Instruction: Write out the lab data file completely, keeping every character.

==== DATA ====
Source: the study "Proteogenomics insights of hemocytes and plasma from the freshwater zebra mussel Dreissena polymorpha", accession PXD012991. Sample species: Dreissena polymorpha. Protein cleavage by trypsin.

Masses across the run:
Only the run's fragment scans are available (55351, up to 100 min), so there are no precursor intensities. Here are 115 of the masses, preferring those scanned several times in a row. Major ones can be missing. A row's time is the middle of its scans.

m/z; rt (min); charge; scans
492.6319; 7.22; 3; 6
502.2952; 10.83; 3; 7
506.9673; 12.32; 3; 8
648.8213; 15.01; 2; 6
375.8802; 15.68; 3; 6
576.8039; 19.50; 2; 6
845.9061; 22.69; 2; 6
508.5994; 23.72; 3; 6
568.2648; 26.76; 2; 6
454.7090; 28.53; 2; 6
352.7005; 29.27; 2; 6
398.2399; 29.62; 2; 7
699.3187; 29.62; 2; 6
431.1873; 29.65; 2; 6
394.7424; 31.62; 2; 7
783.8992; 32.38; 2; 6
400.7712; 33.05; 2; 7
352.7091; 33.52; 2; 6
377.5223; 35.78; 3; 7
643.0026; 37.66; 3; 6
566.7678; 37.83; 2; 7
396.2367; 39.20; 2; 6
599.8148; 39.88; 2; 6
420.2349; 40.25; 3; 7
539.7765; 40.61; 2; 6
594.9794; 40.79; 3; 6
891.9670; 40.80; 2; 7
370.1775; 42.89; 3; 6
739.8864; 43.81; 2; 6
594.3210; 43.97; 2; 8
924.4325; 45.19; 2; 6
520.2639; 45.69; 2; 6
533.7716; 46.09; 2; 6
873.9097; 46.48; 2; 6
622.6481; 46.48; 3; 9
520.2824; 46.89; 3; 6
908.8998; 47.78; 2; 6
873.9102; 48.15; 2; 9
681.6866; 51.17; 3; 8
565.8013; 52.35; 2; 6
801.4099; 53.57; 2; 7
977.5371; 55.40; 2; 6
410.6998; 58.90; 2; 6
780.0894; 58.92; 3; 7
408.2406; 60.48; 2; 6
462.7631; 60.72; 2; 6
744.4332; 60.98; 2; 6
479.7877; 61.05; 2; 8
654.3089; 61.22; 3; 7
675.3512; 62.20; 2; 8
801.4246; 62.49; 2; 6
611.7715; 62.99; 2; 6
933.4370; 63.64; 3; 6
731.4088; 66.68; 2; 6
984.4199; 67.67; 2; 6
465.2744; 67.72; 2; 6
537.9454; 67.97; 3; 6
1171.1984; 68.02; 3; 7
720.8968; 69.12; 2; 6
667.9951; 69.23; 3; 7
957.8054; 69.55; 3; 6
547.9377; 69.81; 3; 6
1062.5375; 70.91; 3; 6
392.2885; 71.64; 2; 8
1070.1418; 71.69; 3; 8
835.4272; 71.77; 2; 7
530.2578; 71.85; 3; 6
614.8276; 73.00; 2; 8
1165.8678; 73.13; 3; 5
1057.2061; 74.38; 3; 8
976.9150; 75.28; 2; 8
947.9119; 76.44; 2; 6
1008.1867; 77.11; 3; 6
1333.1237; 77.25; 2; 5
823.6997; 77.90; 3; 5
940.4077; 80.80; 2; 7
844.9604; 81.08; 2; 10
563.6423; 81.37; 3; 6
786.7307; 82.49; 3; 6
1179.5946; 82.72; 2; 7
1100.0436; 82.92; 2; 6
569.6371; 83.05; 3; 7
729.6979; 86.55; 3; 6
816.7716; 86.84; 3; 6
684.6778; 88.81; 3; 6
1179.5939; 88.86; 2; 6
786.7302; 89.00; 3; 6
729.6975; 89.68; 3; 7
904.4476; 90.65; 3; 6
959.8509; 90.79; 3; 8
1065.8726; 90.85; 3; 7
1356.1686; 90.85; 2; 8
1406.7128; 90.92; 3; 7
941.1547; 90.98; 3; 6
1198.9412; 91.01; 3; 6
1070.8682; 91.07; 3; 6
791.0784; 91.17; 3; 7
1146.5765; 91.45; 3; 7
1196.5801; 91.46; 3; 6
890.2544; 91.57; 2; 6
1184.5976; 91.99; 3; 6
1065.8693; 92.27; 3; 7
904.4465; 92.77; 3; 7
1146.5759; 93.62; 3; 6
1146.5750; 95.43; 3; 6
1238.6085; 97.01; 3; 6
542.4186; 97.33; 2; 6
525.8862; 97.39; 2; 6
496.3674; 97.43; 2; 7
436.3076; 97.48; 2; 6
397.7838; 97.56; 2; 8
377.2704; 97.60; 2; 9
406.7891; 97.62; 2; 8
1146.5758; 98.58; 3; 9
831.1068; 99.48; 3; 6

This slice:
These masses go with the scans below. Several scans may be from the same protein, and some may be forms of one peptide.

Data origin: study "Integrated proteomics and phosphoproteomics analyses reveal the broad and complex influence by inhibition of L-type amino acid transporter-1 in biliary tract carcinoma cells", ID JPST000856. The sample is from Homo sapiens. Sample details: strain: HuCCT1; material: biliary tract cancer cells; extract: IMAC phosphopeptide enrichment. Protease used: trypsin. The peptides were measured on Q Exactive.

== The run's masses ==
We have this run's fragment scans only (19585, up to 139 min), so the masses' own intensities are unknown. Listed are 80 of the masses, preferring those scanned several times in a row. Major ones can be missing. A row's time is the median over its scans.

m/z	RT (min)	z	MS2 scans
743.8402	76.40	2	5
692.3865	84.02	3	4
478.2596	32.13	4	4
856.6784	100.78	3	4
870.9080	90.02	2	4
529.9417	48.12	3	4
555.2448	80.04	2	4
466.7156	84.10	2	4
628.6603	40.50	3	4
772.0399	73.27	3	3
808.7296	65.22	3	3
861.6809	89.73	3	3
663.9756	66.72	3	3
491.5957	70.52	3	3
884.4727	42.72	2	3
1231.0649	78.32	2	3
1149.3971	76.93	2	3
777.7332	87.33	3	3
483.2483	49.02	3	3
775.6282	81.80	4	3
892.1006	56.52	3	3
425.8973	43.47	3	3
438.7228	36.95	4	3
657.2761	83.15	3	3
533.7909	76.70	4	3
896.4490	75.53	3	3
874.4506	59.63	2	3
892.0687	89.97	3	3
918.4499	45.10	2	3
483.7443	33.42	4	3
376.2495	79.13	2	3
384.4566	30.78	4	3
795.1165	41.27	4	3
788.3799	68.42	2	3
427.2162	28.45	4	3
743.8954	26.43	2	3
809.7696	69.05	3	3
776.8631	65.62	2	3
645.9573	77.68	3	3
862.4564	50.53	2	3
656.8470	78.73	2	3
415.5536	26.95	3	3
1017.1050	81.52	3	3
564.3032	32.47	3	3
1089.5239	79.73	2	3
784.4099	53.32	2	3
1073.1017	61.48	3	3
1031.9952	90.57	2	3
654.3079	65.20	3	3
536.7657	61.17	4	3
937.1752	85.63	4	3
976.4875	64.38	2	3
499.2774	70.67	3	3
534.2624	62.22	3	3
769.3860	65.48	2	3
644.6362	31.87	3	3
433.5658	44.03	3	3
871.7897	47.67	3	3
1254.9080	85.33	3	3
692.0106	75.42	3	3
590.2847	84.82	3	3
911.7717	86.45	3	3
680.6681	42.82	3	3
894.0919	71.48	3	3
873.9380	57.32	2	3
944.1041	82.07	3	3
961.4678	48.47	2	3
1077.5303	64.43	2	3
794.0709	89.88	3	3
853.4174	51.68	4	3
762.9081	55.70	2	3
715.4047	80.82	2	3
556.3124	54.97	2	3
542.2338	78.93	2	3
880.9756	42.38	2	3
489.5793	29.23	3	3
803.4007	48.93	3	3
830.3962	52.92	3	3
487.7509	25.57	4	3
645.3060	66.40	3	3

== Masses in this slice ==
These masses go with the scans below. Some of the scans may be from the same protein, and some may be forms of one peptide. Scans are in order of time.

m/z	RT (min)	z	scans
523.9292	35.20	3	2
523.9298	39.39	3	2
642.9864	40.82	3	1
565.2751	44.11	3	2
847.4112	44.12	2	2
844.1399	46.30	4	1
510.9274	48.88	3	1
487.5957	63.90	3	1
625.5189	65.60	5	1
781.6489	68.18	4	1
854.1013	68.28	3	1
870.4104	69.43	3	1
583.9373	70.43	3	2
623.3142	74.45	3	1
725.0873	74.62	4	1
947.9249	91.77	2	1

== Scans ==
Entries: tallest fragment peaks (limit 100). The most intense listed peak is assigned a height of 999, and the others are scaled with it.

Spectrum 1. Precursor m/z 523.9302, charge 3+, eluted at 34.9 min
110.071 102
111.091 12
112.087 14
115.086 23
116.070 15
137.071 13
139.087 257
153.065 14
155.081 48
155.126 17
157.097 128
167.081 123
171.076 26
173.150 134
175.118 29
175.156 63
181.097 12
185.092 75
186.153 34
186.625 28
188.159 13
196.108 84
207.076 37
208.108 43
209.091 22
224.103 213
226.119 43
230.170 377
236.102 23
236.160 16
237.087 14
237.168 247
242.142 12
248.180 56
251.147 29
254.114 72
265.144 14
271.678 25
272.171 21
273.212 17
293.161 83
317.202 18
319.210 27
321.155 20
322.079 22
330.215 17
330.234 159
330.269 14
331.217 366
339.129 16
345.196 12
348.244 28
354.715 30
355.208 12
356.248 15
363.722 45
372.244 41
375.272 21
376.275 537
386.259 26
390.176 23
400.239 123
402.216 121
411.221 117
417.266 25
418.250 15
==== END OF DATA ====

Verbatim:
Source: the study "Proteogenomics insights of hemocytes and plasma from the freshwater zebra mussel Dreissena polymorpha", accession PXD012991. Sample species: Dreissena polymorpha. Protein cleavage by trypsin.

Masses across the run:
Only the run's fragment scans are available (55351, up to 100 min), so there are no precursor intensities. Here are 115 of the masses, preferring those scanned several times in a row. Major ones can be missing. A row's time is the middle of its scans.

m/z; rt (min); charge; scans
492.6319; 7.22; 3; 6
502.2952; 10.83; 3; 7
506.9673; 12.32; 3; 8
648.8213; 15.01; 2; 6
375.8802; 15.68; 3; 6
576.8039; 19.50; 2; 6
845.9061; 22.69; 2; 6
508.5994; 23.72; 3; 6
568.2648; 26.76; 2; 6
454.7090; 28.53; 2; 6
352.7005; 29.27; 2; 6
398.2399; 29.62; 2; 7
699.3187; 29.62; 2; 6
431.1873; 29.65; 2; 6
394.7424; 31.62; 2; 7
783.8992; 32.38; 2; 6
400.7712; 33.05; 2; 7
352.7091; 33.52; 2; 6
377.5223; 35.78; 3; 7
643.0026; 37.66; 3; 6
566.7678; 37.83; 2; 7
396.2367; 39.20; 2; 6
599.8148; 39.88; 2; 6
420.2349; 40.25; 3; 7
539.7765; 40.61; 2; 6
594.9794; 40.79; 3; 6
891.9670; 40.80; 2; 7
370.1775; 42.89; 3; 6
739.8864; 43.81; 2; 6
594.3210; 43.97; 2; 8
924.4325; 45.19; 2; 6
520.2639; 45.69; 2; 6
533.7716; 46.09; 2; 6
873.9097; 46.48; 2; 6
622.6481; 46.48; 3; 9
520.2824; 46.89; 3; 6
908.8998; 47.78; 2; 6
873.9102; 48.15; 2; 9
681.6866; 51.17; 3; 8
565.8013; 52.35; 2; 6
801.4099; 53.57; 2; 7
977.5371; 55.40; 2; 6
410.6998; 58.90; 2; 6
780.0894; 58.92; 3; 7
408.2406; 60.48; 2; 6
462.7631; 60.72; 2; 6
744.4332; 60.98; 2; 6
479.7877; 61.05; 2; 8
654.3089; 61.22; 3; 7
675.3512; 62.20; 2; 8
801.4246; 62.49; 2; 6
611.7715; 62.99; 2; 6
933.4370; 63.64; 3; 6
731.4088; 66.68; 2; 6
984.4199; 67.67; 2; 6
465.2744; 67.72; 2; 6
537.9454; 67.97; 3; 6
1171.1984; 68.02; 3; 7
720.8968; 69.12; 2; 6
667.9951; 69.23; 3; 7
957.8054; 69.55; 3; 6
547.9377; 69.81; 3; 6
1062.5375; 70.91; 3; 6
392.2885; 71.64; 2; 8
1070.1418; 71.69; 3; 8
835.4272; 71.77; 2; 7
530.2578; 71.85; 3; 6
614.8276; 73.00; 2; 8
1165.8678; 73.13; 3; 5
1057.2061; 74.38; 3; 8
976.9150; 75.28; 2; 8
947.9119; 76.44; 2; 6
1008.1867; 77.11; 3; 6
1333.1237; 77.25; 2; 5
823.6997; 77.90; 3; 5
940.4077; 80.80; 2; 7
844.9604; 81.08; 2; 10
563.6423; 81.37; 3; 6
786.7307; 82.49; 3; 6
1179.5946; 82.72; 2; 7
1100.0436; 82.92; 2; 6
569.6371; 83.05; 3; 7
729.6979; 86.55; 3; 6
816.7716; 86.84; 3; 6
684.6778; 88.81; 3; 6
1179.5939; 88.86; 2; 6
786.7302; 89.00; 3; 6
729.6975; 89.68; 3; 7
904.4476; 90.65; 3; 6
959.8509; 90.79; 3; 8
1065.8726; 90.85; 3; 7
1356.1686; 90.85; 2; 8
1406.7128; 90.92; 3; 7
941.1547; 90.98; 3; 6
1198.9412; 91.01; 3; 6
1070.8682; 91.07; 3; 6
791.0784; 91.17; 3; 7
1146.5765; 91.45; 3; 7
1196.5801; 91.46; 3; 6
890.2544; 91.57; 2; 6
1184.5976; 91.99; 3; 6
1065.8693; 92.27; 3; 7
904.4465; 92.77; 3; 7
1146.5759; 93.62; 3; 6
1146.5750; 95.43; 3; 6
1238.6085; 97.01; 3; 6
542.4186; 97.33; 2; 6
525.8862; 97.39; 2; 6
496.3674; 97.43; 2; 7
436.3076; 97.48; 2; 6
397.7838; 97.56; 2; 8
377.2704; 97.60; 2; 9
406.7891; 97.62; 2; 8
1146.5758; 98.58; 3; 9
831.1068; 99.48; 3; 6

This slice:
These masses go with the scans below. Several scans may be from the same protein, and some may be forms of one peptide.

Data origin: study "Integrated proteomics and phosphoproteomics analyses reveal the broad and complex influence by inhibition of L-type amino acid transporter-1 in biliary tract carcinoma cells", ID JPST000856. The sample is from Homo sapiens. Sample details: strain: HuCCT1; material: biliary tract cancer cells; extract: IMAC phosphopeptide enrichment. Protease used: trypsin. The peptides were measured on Q Exactive.

== The run's masses ==
We have this run's fragment scans only (19585, up to 139 min), so the masses' own intensities are unknown. Listed are 80 of the masses, preferring those scanned several times in a row. Major ones can be missing. A row's time is the median over its scans.

m/z	RT (min)	z	MS2 scans
743.8402	76.40	2	5
692.3865	84.02	3	4
478.2596	32.13	4	4
856.6784	100.78	3	4
870.9080	90.02	2	4
529.9417	48.12	3	4
555.2448	80.04	2	4
466.7156	84.10	2	4
628.6603	40.50	3	4
772.0399	73.27	3	3
808.7296	65.22	3	3
861.6809	89.73	3	3
663.9756	66.72	3	3
491.5957	70.52	3	3
884.4727	42.72	2	3
1231.0649	78.32	2	3
1149.3971	76.93	2	3
777.7332	87.33	3	3
483.2483	49.02	3	3
775.6282	81.80	4	3
892.1006	56.52	3	3
425.8973	43.47	3	3
438.7228	36.95	4	3
657.2761	83.15	3	3
533.7909	76.70	4	3
896.4490	75.53	3	3
874.4506	59.63	2	3
892.0687	89.97	3	3
918.4499	45.10	2	3
483.7443	33.42	4	3
376.2495	79.13	2	3
384.4566	30.78	4	3
795.1165	41.27	4	3
788.3799	68.42	2	3
427.2162	28.45	4	3
743.8954	26.43	2	3
809.7696	69.05	3	3
776.8631	65.62	2	3
645.9573	77.68	3	3
862.4564	50.53	2	3
656.8470	78.73	2	3
415.5536	26.95	3	3
1017.1050	81.52	3	3
564.3032	32.47	3	3
1089.5239	79.73	2	3
784.4099	53.32	2	3
1073.1017	61.48	3	3
1031.9952	90.57	2	3
654.3079	65.20	3	3
536.7657	61.17	4	3
937.1752	85.63	4	3
976.4875	64.38	2	3
499.2774	70.67	3	3
534.2624	62.22	3	3
769.3860	65.48	2	3
644.6362	31.87	3	3
433.5658	44.03	3	3
871.7897	47.67	3	3
1254.9080	85.33	3	3
692.0106	75.42	3	3
590.2847	84.82	3	3
911.7717	86.45	3	3
680.6681	42.82	3	3
894.0919	71.48	3	3
873.9380	57.32	2	3
944.1041	82.07	3	3
961.4678	48.47	2	3
1077.5303	64.43	2	3
794.0709	89.88	3	3
853.4174	51.68	4	3
762.9081	55.70	2	3
715.4047	80.82	2	3
556.3124	54.97	2	3
542.2338	78.93	2	3
880.9756	42.38	2	3
489.5793	29.23	3	3
803.4007	48.93	3	3
830.3962	52.92	3	3
487.7509	25.57	4	3
645.3060	66.40	3	3

== Masses in this slice ==
These masses go with the scans below. Some of the scans may be from the same protein, and some may be forms of one peptide. Scans are in order of time.

m/z	RT (min)	z	scans
523.9292	35.20	3	2
523.9298	39.39	3	2
642.9864	40.82	3	1
565.2751	44.11	3	2
847.4112	44.12	2	2
844.1399	46.30	4	1
510.9274	48.88	3	1
487.5957	63.90	3	1
625.5189	65.60	5	1
781.6489	68.18	4	1
854.1013	68.28	3	1
870.4104	69.43	3	1
583.9373	70.43	3	2
623.3142	74.45	3	1
725.0873	74.62	4	1
947.9249	91.77	2	1

== Scans ==
Entries: tallest fragment peaks (limit 100). The most intense listed peak is assigned a height of 999, and the others are scaled with it.

Spectrum 1. Precursor m/z 523.9302, charge 3+, eluted at 34.9 min
110.071 102
111.091 12
112.087 14
115.086 23
116.070 15
137.071 13
139.087 257
153.065 14
155.081 48
155.126 17
157.097 128
167.081 123
171.076 26
173.150 134
175.118 29
175.156 63
181.097 12
185.092 75
186.153 34
186.625 28
188.159 13
196.108 84
207.076 37
208.108 43
209.091 22
224.103 213
226.119 43
230.170 377
236.102 23
236.160 16
237.087 14
237.168 247
242.142 12
248.180 56
251.147 29
254.114 72
265.144 14
271.678 25
272.171 21
273.212 17
293.161 83
317.202 18
319.210 27
321.155 20
322.079 22
330.215 17
330.234 159
330.269 14
331.217 366
339.129 16
345.196 12
348.244 28
354.715 30
355.208 12
356.248 15
363.722 45
372.244 41
375.272 21
376.275 537
386.259 26
390.176 23
400.239 123
402.216 121
411.221 117
417.266 25
418.250 15